This was designed with the intention of working 3D printing, CAD and engineering design into a middle school science unit on force and motion with a very introduction-level, qualitative approach to topics like position, velocity, acceleration, gravity etc. At the basic level, the device provides a fun introduction to 3D printing for students and a cool way to launch a ball into the air (and then track its trajectory using a camera), instead of just throwing or dropping the ball. At a more advanced level, students who have been introduced to CAD can modify the source files to try and improve performance - for example, changing the lengths of the levers or the geometry of the piston section. Students can also experiment with different methods for driving the lever - for example, a rubber band or a solenoid connected to one end, or a motor driving the central shaft.
Note how using "puzzle piece" style connectors allows you to print much larger objects than would fit on the print tray in a single run (the UP! has a print volume of roughly 12x12x12cm). The design could be modified to laser-cut and snap/glue together the majority of the structure instead of 3D printing, especially the truss-like supports. With a little ingenuity you could probably laser cut the entire thing, although this would be more difficult for the round parts.
STL files can be downloaded from Thingiverse: http://www.thingiverse.com/thing:98130.
Tips for 3D printing:
- Cylindrical surfaces will generally come out the highest quality if they are printed with their axis oriented vertically.
- Some of the larger parts take a while to print on the UP (8+ hours) so it may be easier to start a print job before you to go bed and let it run overnight.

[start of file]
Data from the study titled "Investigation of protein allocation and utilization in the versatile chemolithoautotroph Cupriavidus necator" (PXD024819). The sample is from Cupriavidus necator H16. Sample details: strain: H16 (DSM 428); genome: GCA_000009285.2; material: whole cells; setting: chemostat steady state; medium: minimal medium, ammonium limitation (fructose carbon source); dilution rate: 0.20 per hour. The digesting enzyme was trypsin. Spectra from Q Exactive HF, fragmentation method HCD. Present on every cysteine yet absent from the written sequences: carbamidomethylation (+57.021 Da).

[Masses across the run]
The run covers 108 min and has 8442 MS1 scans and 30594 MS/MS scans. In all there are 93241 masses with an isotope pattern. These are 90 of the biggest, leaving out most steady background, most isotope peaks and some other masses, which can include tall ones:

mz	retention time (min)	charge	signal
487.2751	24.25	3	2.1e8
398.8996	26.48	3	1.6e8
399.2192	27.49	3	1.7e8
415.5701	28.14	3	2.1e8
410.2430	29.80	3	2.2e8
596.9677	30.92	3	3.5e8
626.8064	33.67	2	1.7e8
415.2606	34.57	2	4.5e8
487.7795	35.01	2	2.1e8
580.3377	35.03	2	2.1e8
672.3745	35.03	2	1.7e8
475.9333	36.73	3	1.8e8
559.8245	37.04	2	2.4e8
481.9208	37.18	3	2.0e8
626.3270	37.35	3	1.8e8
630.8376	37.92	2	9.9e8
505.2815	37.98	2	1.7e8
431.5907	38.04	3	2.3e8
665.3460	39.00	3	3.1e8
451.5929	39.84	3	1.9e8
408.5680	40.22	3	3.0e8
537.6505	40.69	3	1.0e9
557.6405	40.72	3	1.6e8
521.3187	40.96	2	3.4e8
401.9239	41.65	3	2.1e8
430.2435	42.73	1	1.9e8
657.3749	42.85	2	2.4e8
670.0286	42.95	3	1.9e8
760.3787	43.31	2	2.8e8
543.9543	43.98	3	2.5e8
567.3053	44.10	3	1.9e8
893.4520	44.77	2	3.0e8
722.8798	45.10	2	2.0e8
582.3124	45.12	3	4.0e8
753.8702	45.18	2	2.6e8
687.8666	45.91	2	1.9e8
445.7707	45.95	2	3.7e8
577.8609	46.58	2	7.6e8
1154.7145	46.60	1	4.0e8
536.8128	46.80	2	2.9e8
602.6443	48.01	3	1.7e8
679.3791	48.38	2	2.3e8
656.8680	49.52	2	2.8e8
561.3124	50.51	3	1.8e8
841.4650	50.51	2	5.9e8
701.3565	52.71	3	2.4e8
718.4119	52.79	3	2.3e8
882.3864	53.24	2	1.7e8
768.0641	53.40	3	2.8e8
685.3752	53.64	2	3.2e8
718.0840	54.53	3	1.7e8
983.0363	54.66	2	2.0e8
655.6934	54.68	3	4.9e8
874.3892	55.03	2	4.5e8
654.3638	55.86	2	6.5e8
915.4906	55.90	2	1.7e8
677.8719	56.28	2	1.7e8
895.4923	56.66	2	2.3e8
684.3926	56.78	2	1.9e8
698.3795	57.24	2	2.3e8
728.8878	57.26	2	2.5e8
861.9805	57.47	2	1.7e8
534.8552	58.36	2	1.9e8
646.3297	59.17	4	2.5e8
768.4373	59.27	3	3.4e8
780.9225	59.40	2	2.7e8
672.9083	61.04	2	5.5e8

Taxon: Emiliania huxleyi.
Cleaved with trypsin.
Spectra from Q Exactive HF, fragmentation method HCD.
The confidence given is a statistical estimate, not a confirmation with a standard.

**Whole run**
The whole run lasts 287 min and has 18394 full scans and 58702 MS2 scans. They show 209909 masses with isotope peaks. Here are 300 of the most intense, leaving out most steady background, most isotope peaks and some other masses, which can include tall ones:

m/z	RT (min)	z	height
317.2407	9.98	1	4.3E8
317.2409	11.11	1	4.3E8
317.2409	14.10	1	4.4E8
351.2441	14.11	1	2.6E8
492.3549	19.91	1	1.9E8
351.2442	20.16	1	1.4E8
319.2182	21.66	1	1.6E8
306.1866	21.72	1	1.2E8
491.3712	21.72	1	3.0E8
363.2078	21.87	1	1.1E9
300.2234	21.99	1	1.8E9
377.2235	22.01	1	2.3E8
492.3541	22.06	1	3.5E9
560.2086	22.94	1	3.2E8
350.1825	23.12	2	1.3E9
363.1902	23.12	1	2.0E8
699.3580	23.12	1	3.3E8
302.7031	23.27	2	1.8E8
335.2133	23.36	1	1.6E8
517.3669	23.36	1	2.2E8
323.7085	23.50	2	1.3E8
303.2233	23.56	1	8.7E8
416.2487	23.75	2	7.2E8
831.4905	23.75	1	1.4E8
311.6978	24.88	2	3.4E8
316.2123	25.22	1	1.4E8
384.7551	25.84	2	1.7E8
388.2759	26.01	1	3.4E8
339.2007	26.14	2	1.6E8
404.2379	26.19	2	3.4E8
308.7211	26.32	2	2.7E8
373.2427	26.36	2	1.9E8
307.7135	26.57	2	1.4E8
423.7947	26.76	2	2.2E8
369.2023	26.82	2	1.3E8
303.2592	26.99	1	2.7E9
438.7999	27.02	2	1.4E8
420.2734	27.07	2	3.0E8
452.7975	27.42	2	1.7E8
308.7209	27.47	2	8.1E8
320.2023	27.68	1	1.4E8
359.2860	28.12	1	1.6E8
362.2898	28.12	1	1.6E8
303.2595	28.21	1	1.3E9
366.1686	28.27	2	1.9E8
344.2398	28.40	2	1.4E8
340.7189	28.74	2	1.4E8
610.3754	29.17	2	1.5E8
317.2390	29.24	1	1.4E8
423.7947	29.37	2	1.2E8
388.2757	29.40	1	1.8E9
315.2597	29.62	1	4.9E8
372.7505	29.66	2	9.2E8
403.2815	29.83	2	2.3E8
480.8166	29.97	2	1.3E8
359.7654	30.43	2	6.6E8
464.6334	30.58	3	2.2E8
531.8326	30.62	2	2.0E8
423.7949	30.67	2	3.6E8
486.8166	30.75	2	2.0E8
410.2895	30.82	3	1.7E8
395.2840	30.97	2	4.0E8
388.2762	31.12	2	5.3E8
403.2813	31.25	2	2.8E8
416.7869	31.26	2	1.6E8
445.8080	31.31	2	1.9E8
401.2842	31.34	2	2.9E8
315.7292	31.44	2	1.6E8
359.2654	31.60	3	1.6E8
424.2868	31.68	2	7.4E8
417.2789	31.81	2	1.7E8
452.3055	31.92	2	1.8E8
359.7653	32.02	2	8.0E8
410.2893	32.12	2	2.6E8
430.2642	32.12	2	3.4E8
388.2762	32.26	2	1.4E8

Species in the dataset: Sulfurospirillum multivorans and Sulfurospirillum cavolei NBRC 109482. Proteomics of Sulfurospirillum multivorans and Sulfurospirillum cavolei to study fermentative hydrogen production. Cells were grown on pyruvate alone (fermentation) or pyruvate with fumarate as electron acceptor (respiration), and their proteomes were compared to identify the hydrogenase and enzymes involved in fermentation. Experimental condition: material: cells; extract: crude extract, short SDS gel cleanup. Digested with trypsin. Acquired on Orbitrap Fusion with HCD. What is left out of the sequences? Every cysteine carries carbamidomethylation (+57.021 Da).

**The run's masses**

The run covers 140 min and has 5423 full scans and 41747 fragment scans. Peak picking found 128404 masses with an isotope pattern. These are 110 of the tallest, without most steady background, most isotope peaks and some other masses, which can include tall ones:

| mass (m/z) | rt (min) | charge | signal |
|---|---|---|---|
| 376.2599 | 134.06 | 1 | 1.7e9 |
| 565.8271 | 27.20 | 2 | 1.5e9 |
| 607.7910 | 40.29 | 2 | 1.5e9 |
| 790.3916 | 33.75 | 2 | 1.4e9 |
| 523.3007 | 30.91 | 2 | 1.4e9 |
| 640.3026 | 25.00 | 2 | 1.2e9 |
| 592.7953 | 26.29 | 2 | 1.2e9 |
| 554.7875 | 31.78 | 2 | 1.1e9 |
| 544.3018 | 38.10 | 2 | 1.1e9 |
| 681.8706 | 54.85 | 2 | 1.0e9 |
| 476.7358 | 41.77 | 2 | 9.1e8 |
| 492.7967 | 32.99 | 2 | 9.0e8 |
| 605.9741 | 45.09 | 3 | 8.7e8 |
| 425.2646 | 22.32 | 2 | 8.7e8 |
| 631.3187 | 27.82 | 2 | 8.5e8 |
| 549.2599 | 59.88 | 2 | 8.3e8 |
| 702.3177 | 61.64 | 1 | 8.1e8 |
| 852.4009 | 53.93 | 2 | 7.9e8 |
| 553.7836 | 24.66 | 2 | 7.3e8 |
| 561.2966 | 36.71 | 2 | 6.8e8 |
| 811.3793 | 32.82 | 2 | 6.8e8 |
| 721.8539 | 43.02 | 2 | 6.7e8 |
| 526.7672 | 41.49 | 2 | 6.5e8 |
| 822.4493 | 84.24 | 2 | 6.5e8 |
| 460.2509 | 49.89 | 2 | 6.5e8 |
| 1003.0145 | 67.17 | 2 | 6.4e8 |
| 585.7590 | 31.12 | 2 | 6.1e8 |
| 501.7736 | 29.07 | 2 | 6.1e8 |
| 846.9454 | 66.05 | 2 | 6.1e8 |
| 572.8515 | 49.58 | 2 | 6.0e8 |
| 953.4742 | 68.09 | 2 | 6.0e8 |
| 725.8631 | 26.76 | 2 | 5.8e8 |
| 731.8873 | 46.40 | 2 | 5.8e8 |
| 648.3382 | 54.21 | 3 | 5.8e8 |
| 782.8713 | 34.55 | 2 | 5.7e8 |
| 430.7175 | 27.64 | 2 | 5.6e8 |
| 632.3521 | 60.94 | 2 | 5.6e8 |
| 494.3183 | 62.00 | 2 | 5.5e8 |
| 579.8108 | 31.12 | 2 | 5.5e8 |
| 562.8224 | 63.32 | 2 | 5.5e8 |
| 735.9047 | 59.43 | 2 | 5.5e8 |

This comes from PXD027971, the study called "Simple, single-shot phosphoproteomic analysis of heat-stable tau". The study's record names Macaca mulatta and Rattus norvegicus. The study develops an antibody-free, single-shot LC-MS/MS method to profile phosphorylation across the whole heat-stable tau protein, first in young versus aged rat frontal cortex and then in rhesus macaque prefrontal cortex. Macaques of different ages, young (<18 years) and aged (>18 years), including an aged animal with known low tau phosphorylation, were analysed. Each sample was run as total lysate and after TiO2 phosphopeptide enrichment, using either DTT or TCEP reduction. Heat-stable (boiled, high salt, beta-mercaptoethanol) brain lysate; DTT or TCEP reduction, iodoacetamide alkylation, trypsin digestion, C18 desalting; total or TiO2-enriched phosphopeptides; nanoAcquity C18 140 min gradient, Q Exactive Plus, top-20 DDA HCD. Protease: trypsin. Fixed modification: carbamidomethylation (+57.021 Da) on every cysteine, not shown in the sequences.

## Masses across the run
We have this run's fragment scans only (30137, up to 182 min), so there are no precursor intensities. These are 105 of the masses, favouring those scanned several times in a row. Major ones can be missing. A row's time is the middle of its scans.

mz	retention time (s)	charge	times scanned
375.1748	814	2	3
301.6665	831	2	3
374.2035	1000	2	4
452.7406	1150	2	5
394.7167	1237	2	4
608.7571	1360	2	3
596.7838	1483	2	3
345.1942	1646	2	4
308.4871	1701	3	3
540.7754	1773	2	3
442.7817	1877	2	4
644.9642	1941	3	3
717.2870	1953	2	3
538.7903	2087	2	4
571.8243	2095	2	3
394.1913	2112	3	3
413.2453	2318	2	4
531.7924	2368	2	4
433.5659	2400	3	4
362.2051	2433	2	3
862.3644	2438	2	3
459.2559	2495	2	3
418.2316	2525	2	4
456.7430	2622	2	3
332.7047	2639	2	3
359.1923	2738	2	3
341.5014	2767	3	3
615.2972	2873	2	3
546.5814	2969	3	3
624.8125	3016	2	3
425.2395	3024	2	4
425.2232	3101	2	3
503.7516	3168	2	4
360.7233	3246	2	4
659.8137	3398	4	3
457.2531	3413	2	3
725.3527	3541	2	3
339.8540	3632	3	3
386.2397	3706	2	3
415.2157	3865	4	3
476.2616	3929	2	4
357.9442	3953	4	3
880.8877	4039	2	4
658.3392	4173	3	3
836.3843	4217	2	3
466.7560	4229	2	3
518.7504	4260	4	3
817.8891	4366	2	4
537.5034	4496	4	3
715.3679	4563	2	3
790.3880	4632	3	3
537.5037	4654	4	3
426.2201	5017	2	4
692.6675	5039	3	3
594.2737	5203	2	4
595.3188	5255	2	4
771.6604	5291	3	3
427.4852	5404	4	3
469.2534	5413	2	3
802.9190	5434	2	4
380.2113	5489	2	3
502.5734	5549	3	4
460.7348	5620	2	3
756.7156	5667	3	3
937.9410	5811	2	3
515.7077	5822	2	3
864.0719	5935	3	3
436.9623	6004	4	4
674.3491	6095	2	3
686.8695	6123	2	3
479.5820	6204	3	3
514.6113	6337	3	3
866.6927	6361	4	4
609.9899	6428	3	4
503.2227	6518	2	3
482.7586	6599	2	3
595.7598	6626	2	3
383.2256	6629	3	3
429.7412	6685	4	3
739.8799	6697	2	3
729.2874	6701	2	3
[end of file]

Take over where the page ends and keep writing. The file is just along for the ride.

- You can put more than one part on a print tray at a time, just make sure they aren't overlapping.
- Note that you will need two of the "pin.stl" part, two "side.stl" parts and one of everything else.
- I can't guarantee that the tolerances for the snap-together parts will be perfect - this could vary on different printers. If your parts are too big to fit together, you can sand them down or shave off some plastic with a hobby knife. If they're too small and wiggle a bit, you can use glue to secure connections.
- I printed this on an UP! since I had access to one, but it should work on other similar consumer-grade printers like the Makerbot or Cube (no guarantees though).
This is more of an open-ended design challenge than a step-by-step Instructable. If you're used to 3D printing singular solid objects, this could be a good introduction to printing functional devices with interlocking, moving parts. If you're just looking for a fun physics or engineering challenge (for yourself, your kids or your students), then there is plenty of room for improvement in this design. Either way, have fun - and if you wind up making your own, be sure to post links to pictures and/or videos in the comments section!
Credits: this ball launcher was designed at the Cornell Creative Machines Lab in collaboration with the Curry School of Educationat the University of Virginia.